The trade-off: Britain’s economic gamble

The economy is one of the most important issues in politics: involving wages, prices and jobs. Are the warnings from most economists of trouble if we leave the EU enough to make us stay?

When the MP Jo Cox was murdered on Friday afternoon, both sides of the EU referendum immediately stopped campaigning. But, as MPs gather in Westminster today to pay tribute to the ‘utterly amazing’ woman who lost her life, the march towards Thursday’s vote has resumed its pace.

Yesterday David Cameron, the prime minister, focused once again on the economic arguments for staying in the EU. As Britain’s economy ‘hangs in the balance’, he said, voting ‘Out’ would leave Britain ‘permanently poorer’.

He has the bulk of experts on his side. Leaders of the Bank of England, the International Monetary Fund and the World Trade Organisation have all warned that leaving the EU could trigger a recession in the UK that would put jobs and trade at risk.

EU membership gives Britain — as part of the EU’s single market — access to 500m customers; this means that anything made in Britain can easily be sold in, say, Belgium, and vice versa. It also means that Britain is part of the EU’s trade agreements with around 50 other countries, which would all have to be renegotiated after Brexit. During these negotiations the UK could face new tariffs on imports, pushing up prices until new agreements are made.

Experts have also warned that in the event of a ‘Leave’ vote exchange rates for sterling would plummet, increasing import prices; interest rates, including on mortgages, would probably rise to counter inflation. Customers would lose out on both counts.

But Leave campaigners reckon all this short-term confusion would be worth it to free Britain from the shackles of the EU’s lumbering economy. Growth on the continent has been slowing, while Commonwealth countries are expanding rapidly — in fact, the Commonwealth’s share of global GDP has already overtaken Britain’s major European partners.

If Britain took advantage of these and other non-EU opportunities, say Leavers, it would be far better off in the long term.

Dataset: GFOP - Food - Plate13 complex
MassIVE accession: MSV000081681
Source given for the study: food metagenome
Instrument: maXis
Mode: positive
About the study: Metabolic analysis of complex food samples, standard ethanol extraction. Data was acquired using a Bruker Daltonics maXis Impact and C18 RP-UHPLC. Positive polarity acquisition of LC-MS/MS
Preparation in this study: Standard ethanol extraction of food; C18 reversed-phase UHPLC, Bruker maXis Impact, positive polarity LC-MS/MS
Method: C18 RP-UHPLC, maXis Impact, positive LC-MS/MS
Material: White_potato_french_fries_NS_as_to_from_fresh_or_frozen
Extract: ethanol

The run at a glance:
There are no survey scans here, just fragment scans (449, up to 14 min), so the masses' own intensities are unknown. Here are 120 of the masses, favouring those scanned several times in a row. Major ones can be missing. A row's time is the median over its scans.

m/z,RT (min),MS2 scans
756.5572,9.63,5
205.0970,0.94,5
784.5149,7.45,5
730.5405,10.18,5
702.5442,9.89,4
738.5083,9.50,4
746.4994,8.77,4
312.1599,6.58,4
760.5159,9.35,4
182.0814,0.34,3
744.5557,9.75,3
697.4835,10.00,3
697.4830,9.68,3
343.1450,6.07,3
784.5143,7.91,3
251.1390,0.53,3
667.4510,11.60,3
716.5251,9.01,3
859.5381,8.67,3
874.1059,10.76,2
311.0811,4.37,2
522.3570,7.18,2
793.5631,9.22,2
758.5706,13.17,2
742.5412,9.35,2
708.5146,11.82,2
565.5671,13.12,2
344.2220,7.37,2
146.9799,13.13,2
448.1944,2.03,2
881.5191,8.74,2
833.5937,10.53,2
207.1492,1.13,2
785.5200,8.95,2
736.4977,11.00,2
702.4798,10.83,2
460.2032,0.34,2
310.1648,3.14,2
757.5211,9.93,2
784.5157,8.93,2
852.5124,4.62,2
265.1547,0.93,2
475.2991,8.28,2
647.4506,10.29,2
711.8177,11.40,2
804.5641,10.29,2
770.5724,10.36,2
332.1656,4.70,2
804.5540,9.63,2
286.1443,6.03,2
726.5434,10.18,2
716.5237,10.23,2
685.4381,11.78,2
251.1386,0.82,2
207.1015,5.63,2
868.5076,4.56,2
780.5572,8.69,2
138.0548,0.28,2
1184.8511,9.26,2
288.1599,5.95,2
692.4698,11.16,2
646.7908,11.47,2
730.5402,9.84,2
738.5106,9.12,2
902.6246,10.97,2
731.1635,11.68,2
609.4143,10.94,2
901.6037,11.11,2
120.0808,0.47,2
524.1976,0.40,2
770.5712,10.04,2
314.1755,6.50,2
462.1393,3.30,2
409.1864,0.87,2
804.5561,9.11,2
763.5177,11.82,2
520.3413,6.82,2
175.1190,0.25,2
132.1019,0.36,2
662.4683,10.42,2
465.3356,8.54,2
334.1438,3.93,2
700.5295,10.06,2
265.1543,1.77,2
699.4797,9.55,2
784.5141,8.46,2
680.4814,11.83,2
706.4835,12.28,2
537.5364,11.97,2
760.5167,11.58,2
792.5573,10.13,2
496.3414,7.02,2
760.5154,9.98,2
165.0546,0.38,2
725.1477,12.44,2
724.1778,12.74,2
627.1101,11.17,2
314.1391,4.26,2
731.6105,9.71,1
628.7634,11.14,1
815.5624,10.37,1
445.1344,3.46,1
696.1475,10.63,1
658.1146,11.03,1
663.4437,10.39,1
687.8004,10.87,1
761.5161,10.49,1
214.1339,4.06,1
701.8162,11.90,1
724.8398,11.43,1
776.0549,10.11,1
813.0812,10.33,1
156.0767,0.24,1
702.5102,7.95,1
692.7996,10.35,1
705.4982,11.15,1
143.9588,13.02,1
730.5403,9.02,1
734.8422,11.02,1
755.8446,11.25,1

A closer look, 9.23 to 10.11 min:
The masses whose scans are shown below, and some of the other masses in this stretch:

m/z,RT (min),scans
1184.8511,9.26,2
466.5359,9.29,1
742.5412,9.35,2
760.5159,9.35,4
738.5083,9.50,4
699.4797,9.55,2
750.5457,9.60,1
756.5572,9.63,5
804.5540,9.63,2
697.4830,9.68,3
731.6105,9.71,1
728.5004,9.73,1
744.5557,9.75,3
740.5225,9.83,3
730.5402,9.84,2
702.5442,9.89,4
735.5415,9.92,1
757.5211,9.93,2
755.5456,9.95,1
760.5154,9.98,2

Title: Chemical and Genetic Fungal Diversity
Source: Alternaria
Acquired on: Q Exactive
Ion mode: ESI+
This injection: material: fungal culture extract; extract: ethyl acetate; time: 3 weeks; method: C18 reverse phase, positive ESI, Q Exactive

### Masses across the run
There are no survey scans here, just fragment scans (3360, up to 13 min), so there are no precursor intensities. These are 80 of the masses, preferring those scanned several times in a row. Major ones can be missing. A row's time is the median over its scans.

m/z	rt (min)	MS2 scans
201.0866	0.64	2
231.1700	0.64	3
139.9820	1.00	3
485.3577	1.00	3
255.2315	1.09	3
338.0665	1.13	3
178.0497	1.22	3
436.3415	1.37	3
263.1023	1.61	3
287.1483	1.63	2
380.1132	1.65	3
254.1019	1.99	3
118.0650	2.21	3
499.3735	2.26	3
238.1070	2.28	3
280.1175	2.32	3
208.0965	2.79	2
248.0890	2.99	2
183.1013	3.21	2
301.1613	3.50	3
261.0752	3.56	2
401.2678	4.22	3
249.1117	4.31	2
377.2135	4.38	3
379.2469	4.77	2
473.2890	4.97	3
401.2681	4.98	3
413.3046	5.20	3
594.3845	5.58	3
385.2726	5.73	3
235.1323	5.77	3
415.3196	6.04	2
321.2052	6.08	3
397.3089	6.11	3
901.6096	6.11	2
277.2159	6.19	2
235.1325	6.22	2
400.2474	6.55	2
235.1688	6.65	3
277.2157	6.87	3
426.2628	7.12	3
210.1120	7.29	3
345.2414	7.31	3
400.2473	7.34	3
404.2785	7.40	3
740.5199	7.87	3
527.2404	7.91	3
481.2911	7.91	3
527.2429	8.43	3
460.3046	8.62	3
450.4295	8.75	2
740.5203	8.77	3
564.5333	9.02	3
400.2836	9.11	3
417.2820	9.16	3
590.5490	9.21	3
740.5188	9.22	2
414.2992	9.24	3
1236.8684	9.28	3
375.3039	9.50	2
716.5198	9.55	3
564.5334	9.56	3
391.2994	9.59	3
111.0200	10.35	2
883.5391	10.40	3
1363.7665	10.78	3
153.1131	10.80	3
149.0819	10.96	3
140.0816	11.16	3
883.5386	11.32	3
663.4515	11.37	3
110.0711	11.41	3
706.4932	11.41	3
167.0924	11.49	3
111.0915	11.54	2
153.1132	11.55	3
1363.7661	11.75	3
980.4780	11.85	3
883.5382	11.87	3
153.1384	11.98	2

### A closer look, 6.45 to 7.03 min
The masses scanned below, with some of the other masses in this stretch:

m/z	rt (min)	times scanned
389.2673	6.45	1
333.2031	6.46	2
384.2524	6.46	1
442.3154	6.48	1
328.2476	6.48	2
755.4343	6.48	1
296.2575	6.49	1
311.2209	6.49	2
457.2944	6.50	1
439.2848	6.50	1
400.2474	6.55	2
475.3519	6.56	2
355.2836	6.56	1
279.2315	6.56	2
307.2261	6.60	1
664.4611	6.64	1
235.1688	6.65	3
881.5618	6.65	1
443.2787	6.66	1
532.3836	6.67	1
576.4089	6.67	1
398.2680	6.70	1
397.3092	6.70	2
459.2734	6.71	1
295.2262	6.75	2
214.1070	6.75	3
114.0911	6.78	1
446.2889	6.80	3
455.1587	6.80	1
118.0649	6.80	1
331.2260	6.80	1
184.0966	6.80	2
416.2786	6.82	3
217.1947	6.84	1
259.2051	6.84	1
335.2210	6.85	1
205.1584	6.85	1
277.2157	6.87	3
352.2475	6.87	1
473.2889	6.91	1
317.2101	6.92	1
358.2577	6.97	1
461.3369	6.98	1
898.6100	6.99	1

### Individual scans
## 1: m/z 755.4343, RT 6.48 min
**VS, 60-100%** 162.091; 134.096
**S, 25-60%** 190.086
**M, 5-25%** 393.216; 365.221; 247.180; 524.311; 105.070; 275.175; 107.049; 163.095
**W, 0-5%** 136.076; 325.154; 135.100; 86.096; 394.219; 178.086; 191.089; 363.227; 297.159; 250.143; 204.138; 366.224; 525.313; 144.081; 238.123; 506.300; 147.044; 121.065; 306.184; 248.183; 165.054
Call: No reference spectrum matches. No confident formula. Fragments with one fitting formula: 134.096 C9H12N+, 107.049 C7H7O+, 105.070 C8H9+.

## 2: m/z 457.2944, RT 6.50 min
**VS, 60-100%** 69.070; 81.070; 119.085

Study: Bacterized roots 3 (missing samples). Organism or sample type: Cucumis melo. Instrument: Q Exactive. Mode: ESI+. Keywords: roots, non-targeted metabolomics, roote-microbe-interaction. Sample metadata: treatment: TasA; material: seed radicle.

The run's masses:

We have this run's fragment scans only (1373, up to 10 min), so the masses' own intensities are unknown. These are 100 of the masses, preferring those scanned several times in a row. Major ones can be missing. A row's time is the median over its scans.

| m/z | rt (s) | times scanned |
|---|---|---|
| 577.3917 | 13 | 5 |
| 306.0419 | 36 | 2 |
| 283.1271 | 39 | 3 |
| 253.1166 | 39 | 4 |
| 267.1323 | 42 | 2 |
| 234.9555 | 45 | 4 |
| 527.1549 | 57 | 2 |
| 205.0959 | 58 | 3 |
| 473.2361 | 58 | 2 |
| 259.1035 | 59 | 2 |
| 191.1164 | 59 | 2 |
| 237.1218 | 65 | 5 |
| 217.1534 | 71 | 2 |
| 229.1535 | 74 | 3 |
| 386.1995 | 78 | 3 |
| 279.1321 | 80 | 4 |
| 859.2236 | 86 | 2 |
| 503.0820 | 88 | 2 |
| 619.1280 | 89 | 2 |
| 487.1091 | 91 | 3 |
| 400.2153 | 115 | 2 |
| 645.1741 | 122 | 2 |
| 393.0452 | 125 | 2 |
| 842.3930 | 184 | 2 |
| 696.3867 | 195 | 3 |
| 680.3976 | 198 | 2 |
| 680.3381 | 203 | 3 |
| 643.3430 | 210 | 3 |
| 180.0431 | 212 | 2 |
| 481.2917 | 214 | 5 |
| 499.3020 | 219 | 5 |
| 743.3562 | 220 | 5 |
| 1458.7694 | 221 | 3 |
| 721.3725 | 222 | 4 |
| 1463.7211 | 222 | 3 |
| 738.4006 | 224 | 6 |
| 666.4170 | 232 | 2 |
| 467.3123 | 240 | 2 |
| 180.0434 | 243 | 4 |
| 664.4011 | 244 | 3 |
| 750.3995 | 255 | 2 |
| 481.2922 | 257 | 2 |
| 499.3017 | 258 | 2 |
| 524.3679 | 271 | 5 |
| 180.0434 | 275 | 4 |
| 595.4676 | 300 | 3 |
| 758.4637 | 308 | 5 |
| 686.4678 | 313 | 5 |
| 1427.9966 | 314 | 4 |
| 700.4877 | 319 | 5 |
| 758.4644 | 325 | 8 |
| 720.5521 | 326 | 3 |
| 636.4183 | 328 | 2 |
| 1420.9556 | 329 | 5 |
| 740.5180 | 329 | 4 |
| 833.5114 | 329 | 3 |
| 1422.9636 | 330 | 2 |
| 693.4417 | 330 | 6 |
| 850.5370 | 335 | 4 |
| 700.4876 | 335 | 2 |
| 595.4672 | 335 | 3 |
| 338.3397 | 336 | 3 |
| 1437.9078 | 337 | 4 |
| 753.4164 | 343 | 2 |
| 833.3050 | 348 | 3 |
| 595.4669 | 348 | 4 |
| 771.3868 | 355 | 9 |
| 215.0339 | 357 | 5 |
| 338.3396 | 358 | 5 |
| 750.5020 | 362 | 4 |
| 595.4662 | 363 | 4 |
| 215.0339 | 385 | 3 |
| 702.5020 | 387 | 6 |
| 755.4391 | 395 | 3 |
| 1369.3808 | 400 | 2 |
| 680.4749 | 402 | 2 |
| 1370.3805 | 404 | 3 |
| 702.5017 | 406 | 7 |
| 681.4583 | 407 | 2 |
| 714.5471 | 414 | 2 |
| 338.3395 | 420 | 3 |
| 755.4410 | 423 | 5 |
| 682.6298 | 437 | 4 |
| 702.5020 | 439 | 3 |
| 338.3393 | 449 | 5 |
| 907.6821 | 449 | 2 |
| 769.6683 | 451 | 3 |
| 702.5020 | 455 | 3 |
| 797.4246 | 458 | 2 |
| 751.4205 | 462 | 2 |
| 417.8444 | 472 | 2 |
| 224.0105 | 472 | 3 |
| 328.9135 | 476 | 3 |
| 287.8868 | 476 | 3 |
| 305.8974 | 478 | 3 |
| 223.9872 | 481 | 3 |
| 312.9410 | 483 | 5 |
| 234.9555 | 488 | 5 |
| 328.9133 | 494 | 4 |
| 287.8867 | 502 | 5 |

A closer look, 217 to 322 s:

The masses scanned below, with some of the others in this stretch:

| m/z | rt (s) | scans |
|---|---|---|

Financial powers

The evidence is clear, says the Remain camp. Leaving the EU would be a foolish gamble with the country’s finances. The ‘bumps’ that the Leave camp admits Britain will face are not theoretical: they are people’s jobs and livelihoods. It could take years for Britain to negotiate its way to stability again; people’s futures should not be callously sacrificed in the meantime.

The risks are worth it, insist Leavers. Experts also warned that Britain would suffer from not joining the eurozone, but they were wrong. The truth is that economies are never 100% secure, and whenever Britain has endured financial troubles it has always emerged stronger. It did so by being bold and looking towards the future. We cannot let fear stop us from taking the next step.

You Decide

  1. Is the economy an important issue for young people in the UK?
  2. Would leaving the EU be worth the financial risk?

Activities

  1. Imagine that you are the governor of the Bank of England. Write a speech to the British people advising them on Thursday’s vote.
  2. What do you want to do when you grow up? Choose a job that you find interesting and research how it might be affected by leaving the EU.

Some People Say...

“Money makes the world go round.”

What do you think?

Q & A

How would Brexit affect my family’s jobs and incomes?
It depends. EU regulations are so complex that each industry could be affected differently. Farmers get around 55% of their income from EU support so they would be worse off. Fishermen, who are restricted by EU quotas, could increase their hauls. Clothing prices could go up but chocolate might go down. The financial sector could struggle but energy bills might fall.
Does the UK spend £350m per week on the EU?
No. This figure is often used by Leave campaigners due to the UK’s £18 billion annual membership fee. However, it gets a discount of around £5 billion, plus around £4.5 billion of EU spending. So the annual contribution is closer to £8.5 billion a year, or £163m per week. This does not include the financial benefit from EU trade.

Word Watch

Jo Cox
The Labour MP was murdered outside her weekly surgery in her West Yorkshire constituency. Her attacker appears to have links with far-right, neo-Nazi groups.
Recession
A decline in economic activity and a fall in a country’s GDP. It is impossible to know if this would happen or not after Brexit, as the situation is unprecedented — no country has ever left the EU before.
Trade agreements
The EU, as the world’s largest trading bloc, negotiates to secure access to more markets and better trade deals. The question is whether the UK could achieve better and more suitable agreements on its own.
Tariffs
Duties on goods which come in and out of a country. There are no tariffs charged on trade between members of the EU’s single market. However, the EU does impose tariffs on non-member countries’ products (eg, cars, clothes and food) when imported into the EU.
Exchange rates
These determine the value of the pound in comparison to other currencies.
Interest rates
The cost of borrowing which is added to the amount borrowed when a loan, such as a mortgage on a house, is being repaid.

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